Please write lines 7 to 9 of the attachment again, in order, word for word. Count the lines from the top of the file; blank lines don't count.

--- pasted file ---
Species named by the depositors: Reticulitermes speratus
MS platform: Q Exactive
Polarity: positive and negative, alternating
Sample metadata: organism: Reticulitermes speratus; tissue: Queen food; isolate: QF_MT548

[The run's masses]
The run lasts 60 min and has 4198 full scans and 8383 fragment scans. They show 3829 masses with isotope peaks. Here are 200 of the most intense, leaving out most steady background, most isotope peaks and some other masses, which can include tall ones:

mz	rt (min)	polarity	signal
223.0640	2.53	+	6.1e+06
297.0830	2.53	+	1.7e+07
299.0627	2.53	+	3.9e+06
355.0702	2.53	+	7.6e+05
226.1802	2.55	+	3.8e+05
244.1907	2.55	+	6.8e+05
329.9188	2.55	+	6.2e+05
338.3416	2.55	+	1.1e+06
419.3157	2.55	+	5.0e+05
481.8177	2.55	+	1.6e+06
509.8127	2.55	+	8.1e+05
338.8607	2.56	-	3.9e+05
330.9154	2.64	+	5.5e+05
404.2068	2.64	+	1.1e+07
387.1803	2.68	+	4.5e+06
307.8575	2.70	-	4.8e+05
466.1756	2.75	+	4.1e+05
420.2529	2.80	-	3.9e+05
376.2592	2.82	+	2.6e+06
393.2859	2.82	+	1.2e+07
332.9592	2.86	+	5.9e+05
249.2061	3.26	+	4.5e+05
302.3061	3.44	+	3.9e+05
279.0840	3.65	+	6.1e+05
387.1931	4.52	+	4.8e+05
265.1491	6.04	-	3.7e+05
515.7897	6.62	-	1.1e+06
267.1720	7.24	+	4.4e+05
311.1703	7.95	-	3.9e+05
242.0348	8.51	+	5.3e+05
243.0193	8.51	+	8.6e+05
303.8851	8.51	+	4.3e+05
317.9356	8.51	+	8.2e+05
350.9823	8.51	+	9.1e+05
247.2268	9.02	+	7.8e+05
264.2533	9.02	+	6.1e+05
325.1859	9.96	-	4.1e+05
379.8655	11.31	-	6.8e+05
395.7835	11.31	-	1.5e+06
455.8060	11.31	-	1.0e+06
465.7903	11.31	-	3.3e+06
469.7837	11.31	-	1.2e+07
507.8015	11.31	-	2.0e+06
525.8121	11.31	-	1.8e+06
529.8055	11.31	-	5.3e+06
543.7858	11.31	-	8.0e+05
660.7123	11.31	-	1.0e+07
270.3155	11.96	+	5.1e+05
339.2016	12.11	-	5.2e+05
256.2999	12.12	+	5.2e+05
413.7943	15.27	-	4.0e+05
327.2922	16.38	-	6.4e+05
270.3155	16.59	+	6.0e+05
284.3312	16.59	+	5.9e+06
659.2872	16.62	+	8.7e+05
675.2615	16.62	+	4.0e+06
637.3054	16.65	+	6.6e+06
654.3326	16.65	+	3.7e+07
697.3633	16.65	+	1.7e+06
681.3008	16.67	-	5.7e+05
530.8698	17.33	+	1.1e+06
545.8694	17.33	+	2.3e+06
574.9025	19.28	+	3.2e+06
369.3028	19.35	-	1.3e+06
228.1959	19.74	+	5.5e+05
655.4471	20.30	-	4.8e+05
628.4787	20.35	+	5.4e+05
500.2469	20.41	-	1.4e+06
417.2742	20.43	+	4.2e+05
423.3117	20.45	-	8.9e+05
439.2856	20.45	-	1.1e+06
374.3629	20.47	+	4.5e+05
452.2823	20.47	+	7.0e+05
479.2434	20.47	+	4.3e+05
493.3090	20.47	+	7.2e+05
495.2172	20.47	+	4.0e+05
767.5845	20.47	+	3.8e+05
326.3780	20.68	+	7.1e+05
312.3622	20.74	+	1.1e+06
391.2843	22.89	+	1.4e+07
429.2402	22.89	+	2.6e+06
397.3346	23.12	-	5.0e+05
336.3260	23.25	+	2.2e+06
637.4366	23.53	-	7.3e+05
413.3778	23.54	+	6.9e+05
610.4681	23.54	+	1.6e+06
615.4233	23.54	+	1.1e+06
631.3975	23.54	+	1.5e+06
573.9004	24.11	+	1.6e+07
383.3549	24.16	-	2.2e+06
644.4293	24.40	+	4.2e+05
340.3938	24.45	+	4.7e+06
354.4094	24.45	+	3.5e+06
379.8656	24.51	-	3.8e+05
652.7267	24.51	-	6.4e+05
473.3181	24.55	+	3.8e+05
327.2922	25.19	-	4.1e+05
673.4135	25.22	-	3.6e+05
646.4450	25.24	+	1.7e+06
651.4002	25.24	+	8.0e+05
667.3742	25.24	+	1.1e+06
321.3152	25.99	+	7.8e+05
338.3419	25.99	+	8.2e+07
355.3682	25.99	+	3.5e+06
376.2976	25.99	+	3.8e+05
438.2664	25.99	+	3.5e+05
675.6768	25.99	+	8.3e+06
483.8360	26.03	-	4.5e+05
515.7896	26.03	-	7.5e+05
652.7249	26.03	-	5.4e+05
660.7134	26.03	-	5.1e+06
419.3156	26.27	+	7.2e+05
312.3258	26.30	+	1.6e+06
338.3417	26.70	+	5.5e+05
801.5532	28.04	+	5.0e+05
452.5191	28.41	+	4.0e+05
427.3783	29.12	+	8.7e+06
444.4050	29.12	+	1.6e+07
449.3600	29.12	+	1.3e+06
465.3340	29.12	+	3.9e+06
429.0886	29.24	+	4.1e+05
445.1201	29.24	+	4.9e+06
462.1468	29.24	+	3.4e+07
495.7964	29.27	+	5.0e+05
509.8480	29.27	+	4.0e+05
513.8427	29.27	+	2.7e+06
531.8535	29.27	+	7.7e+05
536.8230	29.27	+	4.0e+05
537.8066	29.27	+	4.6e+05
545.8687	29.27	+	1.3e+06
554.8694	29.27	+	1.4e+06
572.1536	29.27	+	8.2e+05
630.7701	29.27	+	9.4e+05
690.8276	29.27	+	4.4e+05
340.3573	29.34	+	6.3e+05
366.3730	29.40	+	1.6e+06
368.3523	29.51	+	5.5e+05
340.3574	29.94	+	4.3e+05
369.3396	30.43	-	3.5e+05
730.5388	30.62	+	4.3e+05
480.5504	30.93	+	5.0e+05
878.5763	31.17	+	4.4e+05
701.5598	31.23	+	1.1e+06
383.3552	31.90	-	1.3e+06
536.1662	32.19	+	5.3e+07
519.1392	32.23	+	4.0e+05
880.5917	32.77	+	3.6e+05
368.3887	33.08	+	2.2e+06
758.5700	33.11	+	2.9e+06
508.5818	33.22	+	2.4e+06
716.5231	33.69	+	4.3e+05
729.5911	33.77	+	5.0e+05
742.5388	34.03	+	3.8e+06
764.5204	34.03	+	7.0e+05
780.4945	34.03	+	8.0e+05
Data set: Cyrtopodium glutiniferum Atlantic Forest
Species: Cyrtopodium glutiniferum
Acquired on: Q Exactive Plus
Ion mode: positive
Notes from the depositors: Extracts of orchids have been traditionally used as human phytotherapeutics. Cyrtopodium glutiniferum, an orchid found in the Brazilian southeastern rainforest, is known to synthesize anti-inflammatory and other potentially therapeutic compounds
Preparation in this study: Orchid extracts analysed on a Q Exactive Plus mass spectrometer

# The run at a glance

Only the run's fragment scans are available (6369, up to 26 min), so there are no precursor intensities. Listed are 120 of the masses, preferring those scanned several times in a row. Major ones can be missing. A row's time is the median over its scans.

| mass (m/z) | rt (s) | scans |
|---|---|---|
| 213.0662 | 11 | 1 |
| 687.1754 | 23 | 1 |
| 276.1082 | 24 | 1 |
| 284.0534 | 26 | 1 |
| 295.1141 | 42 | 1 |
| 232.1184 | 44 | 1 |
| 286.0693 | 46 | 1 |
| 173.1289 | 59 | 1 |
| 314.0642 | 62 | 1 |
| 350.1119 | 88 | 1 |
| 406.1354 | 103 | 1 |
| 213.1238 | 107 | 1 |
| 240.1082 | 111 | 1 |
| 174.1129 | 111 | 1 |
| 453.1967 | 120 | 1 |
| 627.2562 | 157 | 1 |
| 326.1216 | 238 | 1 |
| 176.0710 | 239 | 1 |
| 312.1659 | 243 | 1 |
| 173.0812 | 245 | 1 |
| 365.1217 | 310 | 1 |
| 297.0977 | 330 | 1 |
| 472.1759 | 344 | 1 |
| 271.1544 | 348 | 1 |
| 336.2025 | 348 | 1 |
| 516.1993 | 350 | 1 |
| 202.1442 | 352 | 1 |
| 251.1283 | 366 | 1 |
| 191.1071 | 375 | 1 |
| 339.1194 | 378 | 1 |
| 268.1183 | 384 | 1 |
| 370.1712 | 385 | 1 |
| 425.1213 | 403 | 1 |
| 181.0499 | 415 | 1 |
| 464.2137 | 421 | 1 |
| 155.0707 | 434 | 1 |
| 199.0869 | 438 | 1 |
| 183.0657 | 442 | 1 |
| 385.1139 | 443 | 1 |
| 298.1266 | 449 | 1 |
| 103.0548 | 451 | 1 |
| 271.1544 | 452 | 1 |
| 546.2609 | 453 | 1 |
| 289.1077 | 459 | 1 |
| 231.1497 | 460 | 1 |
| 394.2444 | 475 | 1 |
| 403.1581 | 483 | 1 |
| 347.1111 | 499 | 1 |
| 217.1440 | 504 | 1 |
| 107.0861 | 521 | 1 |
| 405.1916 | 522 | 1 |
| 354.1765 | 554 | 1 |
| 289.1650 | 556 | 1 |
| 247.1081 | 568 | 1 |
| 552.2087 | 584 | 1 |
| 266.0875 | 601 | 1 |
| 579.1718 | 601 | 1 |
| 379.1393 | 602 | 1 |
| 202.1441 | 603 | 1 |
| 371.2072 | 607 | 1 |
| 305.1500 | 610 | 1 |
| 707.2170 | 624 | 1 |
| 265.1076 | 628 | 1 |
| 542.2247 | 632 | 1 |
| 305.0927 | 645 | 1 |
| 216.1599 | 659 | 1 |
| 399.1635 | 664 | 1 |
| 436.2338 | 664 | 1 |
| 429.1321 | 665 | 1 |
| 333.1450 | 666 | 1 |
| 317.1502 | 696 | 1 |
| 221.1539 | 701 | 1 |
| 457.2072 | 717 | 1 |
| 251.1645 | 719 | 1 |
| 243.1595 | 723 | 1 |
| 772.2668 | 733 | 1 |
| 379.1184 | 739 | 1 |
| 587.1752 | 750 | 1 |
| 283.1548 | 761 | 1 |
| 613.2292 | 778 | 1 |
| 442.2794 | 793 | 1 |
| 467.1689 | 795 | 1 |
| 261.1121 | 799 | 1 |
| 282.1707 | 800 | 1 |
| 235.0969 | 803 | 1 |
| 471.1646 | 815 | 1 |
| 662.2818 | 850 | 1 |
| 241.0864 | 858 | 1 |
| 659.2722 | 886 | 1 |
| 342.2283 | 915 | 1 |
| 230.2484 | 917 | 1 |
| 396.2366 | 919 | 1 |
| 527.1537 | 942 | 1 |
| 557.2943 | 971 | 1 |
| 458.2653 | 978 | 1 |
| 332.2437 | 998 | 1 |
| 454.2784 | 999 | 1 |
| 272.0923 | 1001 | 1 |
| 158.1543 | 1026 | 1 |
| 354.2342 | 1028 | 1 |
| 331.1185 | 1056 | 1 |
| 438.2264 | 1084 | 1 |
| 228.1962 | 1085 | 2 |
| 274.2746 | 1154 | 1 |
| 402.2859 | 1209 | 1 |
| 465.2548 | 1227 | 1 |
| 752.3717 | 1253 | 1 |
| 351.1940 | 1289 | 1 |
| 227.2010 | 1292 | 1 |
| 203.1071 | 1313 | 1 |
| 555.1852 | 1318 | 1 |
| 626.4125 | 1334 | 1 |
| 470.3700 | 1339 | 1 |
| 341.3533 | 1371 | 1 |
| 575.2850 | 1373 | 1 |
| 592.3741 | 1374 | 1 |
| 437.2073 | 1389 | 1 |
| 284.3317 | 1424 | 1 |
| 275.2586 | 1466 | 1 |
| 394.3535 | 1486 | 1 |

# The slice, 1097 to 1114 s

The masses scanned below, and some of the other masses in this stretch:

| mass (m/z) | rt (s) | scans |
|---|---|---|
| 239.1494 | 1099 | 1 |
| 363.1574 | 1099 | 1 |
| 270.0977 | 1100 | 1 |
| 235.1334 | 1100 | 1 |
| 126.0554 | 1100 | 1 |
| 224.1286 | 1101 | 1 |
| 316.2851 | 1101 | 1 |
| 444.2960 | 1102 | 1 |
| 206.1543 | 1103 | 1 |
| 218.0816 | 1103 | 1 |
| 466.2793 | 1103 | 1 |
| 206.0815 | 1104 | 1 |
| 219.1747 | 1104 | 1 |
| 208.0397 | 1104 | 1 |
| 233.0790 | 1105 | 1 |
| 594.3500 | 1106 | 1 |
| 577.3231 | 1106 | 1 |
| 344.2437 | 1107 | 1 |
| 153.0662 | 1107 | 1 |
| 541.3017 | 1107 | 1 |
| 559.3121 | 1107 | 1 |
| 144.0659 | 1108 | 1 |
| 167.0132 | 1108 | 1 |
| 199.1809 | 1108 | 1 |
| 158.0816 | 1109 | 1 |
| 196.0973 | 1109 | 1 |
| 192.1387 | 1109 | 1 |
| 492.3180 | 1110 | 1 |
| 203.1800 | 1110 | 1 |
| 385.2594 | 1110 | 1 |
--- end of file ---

mz	rt (min)	polarity	signal
223.0640	2.53	+	6.1e+06
297.0830	2.53	+	1.7e+07